Patron use of photocopy machines and computers in the library
Section 108(f)(1) lets us off the hook for unsupervised patron use of copying equipment located in the library so long as the library displays a notice that making copies may be subject to copyright law. Unlike the form of warning for patrons who request that the library make a copy for them, the Copyright Office does not mandate a particular form of notice. Following is a form of warning that most universities can be comfortable using. Note that it covers computer copies as well as photocopies. Place it prominently near the machines.
"Copying, displaying and distributing copyrighted works, may infringe the owner's copyright. The University's policy statement on fair use can help you determine whether your use of a copyrighted work may be an infringement. Any use of computer or duplicating facilities by students, faculty or staff for infringing use of copyrighted works is subject to appropriate disciplinary action as well as those civil remedies and criminal penalties provided by federal law."
Audiovisual news programs
Section 108(f)(3) permits libraries to make a limited number of copies of audiovisual news programs. Unlike other sections of the law that permit copying for patrons, section (f)(3) does not require that the copy become the property of the patron, so the library can retain and lend its copies. Audiovisual news programs include local, regional and national network newscasts, interviews concerning current events and on-the-spot news coverage of news events. The provision was not, however, intended to apply to news-magazines and documentaries (1).
Library contracts can limit your Section 108 rights to copy
Section 108(f) (4) says that if you enter into a contract in the process of acquiring a work for your collection, and the contract limits your rights to copy in some way, the contract prevails over your statutory rights. In other words, you can contract away your rights under Section 108 as you might, for example, in acquiring private manuscripts or electronic databases.
Even if a contract eliminates the library's rights under Section 108, the bigger controversy is whether libraries may contractually eliminate either their own or their patrons' fair use rights. For example, a database license may (i) require the library to prevent patrons from making copies by requiring the library to post a notice that copying is prohibited; (ii) prohibit the library's making a reserve copy or (iii) require that permitted copies include a notice that further copying is prohibited. Would these prohibitions and requirements have any legal effect upon a patron's right to make copies under Section 107? The patron, after all, is not a party to the contract and even a vociferous copyright notice should not unilaterally extinguish a statutory privilege like fair use that embodies a fundamental principal of copyright law (2).
Some librarians may feel that compliance with a requirement to restrict fair use copying makes the library an agent of the vendor against its patrons, or at the least, a participant in the dissemination of misinformation if such prohibitions cannot really be enforced (3). Fortunately, libraries can avoid this unwanted result by careful attention to contracts with publishers: be sure that nothing in a contract between a library and an information provider affects a patron's or the library's right of fair use (4).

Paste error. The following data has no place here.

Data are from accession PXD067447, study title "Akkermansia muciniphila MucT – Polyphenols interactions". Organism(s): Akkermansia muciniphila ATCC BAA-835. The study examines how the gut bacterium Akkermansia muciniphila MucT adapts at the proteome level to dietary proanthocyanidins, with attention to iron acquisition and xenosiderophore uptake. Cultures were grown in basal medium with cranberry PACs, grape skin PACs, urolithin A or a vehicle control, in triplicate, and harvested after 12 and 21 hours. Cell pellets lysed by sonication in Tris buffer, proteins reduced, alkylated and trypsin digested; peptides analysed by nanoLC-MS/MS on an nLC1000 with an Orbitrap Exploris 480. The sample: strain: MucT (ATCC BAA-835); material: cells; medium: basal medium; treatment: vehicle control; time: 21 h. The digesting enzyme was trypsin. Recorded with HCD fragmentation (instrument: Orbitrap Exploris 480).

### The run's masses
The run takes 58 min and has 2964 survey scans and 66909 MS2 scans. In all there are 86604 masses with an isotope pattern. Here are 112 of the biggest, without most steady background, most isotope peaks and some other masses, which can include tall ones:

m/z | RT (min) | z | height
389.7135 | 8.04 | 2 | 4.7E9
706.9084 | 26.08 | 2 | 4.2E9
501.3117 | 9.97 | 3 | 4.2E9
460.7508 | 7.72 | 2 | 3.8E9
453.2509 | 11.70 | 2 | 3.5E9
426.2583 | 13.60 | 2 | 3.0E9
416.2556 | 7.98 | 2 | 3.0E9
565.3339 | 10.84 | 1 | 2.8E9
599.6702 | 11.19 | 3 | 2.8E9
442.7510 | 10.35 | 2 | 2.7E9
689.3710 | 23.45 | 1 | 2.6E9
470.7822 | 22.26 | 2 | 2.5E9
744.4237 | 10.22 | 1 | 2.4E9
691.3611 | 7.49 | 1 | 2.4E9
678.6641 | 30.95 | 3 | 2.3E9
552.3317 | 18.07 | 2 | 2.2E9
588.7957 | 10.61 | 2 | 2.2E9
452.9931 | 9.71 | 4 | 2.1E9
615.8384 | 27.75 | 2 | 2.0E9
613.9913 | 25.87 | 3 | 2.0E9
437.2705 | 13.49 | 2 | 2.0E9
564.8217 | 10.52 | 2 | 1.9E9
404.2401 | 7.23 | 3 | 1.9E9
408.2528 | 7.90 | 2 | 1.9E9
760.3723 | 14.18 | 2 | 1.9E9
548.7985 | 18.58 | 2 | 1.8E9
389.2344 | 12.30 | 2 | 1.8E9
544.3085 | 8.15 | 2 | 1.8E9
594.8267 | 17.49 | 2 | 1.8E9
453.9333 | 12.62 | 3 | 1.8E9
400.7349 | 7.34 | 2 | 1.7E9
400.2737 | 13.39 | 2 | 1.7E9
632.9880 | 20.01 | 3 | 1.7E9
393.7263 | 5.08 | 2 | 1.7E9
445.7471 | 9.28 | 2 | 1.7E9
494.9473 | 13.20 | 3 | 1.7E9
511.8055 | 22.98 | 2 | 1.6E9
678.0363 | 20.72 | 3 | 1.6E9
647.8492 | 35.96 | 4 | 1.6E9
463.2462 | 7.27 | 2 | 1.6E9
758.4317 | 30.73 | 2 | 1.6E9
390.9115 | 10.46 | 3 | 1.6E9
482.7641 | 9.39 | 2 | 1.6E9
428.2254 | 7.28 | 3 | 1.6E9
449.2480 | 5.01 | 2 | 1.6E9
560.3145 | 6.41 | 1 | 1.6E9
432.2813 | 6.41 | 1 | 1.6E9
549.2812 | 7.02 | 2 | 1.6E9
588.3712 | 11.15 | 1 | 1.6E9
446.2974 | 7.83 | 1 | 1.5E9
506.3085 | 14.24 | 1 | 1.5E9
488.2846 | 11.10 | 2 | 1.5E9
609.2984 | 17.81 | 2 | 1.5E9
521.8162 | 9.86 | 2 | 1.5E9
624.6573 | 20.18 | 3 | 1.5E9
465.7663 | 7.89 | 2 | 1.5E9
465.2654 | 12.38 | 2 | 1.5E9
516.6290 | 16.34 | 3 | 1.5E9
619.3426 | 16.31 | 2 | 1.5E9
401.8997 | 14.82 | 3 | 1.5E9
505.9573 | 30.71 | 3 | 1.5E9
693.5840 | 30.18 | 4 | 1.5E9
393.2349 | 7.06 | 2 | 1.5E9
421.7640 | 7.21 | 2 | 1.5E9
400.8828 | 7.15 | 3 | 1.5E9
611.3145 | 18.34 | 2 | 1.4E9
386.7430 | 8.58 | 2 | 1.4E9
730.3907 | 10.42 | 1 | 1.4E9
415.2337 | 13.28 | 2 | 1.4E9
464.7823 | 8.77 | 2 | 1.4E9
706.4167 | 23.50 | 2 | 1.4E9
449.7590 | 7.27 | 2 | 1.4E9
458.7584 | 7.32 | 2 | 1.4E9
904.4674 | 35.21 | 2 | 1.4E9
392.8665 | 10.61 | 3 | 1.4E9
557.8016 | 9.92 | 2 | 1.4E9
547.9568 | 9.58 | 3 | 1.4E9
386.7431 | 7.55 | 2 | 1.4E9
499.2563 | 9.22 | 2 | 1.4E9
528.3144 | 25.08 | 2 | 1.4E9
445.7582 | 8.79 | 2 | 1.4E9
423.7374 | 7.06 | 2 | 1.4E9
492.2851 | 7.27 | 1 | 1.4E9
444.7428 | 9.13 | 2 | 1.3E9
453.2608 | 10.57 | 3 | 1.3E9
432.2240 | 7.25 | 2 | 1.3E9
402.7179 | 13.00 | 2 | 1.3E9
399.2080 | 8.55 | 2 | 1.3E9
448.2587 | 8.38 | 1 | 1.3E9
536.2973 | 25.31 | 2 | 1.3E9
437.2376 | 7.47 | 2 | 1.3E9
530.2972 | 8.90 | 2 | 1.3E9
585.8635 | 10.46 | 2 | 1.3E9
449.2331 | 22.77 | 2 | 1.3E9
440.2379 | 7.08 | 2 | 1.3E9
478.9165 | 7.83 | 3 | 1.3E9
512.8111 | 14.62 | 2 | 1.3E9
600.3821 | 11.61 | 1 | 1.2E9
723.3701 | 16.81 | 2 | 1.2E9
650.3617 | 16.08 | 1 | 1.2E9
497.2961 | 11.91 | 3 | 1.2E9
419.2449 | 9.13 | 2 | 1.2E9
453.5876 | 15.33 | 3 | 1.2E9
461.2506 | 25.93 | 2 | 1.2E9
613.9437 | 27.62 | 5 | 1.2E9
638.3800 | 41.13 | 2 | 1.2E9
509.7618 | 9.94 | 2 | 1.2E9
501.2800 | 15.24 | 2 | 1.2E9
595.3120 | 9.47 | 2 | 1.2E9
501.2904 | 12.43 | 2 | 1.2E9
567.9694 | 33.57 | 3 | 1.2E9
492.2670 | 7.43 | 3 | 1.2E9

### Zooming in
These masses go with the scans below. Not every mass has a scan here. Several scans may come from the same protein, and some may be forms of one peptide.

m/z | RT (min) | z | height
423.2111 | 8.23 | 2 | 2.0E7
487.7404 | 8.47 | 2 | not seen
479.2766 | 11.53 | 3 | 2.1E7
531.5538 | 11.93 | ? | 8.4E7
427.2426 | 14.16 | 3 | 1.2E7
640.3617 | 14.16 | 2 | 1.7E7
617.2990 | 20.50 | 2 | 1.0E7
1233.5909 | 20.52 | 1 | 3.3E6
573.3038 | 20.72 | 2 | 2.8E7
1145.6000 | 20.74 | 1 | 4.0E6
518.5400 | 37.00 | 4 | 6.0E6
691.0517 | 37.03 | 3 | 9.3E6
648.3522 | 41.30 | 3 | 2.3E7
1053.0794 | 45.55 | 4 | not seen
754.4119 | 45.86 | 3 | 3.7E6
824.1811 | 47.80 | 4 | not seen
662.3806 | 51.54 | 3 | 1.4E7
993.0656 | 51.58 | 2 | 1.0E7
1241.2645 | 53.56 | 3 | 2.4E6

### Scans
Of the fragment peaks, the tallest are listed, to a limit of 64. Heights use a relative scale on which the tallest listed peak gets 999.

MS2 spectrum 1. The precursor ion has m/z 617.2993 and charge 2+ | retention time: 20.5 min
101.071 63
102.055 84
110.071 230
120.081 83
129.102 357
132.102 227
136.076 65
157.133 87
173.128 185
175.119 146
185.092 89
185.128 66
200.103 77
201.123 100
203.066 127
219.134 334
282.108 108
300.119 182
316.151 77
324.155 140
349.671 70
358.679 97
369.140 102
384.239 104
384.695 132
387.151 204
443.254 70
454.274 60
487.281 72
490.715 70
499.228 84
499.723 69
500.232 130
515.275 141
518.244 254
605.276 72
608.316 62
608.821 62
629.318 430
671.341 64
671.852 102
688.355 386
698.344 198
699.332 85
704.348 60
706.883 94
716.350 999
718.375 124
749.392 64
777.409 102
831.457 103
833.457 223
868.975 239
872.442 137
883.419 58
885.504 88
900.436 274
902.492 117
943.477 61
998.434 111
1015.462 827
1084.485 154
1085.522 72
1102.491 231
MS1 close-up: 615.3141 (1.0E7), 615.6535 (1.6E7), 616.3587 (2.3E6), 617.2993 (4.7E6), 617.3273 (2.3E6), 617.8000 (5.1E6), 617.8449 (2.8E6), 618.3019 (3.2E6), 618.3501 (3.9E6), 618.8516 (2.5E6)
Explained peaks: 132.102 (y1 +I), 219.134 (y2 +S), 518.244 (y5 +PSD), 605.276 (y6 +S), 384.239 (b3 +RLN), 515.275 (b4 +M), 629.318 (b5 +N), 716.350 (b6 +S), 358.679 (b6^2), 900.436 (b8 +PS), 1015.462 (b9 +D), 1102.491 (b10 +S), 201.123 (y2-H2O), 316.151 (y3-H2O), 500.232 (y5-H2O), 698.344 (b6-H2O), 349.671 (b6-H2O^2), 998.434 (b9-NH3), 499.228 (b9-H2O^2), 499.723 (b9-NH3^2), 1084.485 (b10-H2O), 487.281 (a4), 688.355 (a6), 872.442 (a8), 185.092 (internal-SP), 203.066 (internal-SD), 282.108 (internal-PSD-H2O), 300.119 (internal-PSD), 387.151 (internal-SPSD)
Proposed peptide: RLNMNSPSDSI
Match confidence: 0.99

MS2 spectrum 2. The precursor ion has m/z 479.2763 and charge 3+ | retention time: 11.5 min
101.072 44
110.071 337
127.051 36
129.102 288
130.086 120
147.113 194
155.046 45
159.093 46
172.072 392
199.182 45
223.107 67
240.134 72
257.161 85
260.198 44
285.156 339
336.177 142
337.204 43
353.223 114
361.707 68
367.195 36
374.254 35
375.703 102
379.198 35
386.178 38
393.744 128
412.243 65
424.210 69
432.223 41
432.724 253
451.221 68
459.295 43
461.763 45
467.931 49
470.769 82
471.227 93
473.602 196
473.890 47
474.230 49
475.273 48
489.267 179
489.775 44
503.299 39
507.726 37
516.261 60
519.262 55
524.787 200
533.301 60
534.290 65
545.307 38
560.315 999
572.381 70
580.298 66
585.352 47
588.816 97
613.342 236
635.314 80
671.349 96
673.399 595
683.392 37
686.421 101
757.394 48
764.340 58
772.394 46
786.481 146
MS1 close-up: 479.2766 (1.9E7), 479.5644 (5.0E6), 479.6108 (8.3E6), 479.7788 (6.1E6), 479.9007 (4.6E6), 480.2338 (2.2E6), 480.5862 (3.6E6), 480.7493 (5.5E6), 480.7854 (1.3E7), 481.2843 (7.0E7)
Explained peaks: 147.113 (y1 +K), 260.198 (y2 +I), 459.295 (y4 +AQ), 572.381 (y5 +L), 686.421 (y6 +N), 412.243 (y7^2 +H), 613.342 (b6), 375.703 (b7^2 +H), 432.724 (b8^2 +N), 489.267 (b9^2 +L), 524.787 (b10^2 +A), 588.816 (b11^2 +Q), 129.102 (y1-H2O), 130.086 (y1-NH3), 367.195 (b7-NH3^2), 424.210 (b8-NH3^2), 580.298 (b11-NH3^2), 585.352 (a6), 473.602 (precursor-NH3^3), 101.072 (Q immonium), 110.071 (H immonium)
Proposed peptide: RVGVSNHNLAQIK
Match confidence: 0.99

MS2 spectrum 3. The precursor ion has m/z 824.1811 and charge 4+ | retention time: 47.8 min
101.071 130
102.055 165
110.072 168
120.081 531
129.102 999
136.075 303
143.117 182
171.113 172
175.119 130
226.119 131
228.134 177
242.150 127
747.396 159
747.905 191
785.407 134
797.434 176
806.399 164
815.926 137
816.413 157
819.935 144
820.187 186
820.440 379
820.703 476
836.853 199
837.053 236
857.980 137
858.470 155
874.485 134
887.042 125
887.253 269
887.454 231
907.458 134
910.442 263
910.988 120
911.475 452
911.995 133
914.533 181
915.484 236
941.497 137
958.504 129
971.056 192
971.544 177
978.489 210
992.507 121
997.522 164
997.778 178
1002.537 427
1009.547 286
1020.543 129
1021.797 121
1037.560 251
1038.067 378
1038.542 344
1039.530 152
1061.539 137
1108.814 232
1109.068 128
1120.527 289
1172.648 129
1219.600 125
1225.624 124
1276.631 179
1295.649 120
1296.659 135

2 A quick check of copyright notices, especially on serial publications, would lead most readers to believe that they have absolutely no right to make any copies at all. But fair use removes any requirement to ask for permission and any liability for infringement. So, a unilateral attempt to exterminate fair use appears to do no more than intimidate.
3 Regarding enforceability, it is important to distinguish one-sided non-contractual statements that attempt to eliminate a right (a prohibitive copyright notice), contractual limitations that claim to affect the rights of non-parties (the library and publisher agree to eliminate someone else's rights), a nonnegotiable shrinkwrap or clickwrap "I accept" license, and mutual, bilateral (fully negotiated) agreements. While one sided copyright notices and limits on a third party's rights are not enforceable, the other two may be. Shrinkwrap and clickwrap licenses have done well in the courts (ProCD v. Zeidenberg). Aside from shrinkwraps, parties mutually agree (that is, contract) about many aspects of copyright law every day, but may they agree to waive the right of fair use? Would courts enforce a contract in which a scholar agreed to forego her right to quote from or make a copy of a scholarly article accessed through a university database for the purpose of private study, research or scholarship? A court could address this issue by interpreting prohibitive language like "may not make, store or transmit copies..." to apply only to infringing copies. In effect the court would read the word "infringing" into the sentence itself.
4 Avoid ambiguity as well as broad prohibitions. If a contract is unclear about what patrons can do, insert language such as the following to clarify patron rights: "All transmitting, printing or downloading by Authorized Users shall be limited to making single copies of a reasonable number of individual articles or other items from the Materials for their personal, educational, research or scholarly use."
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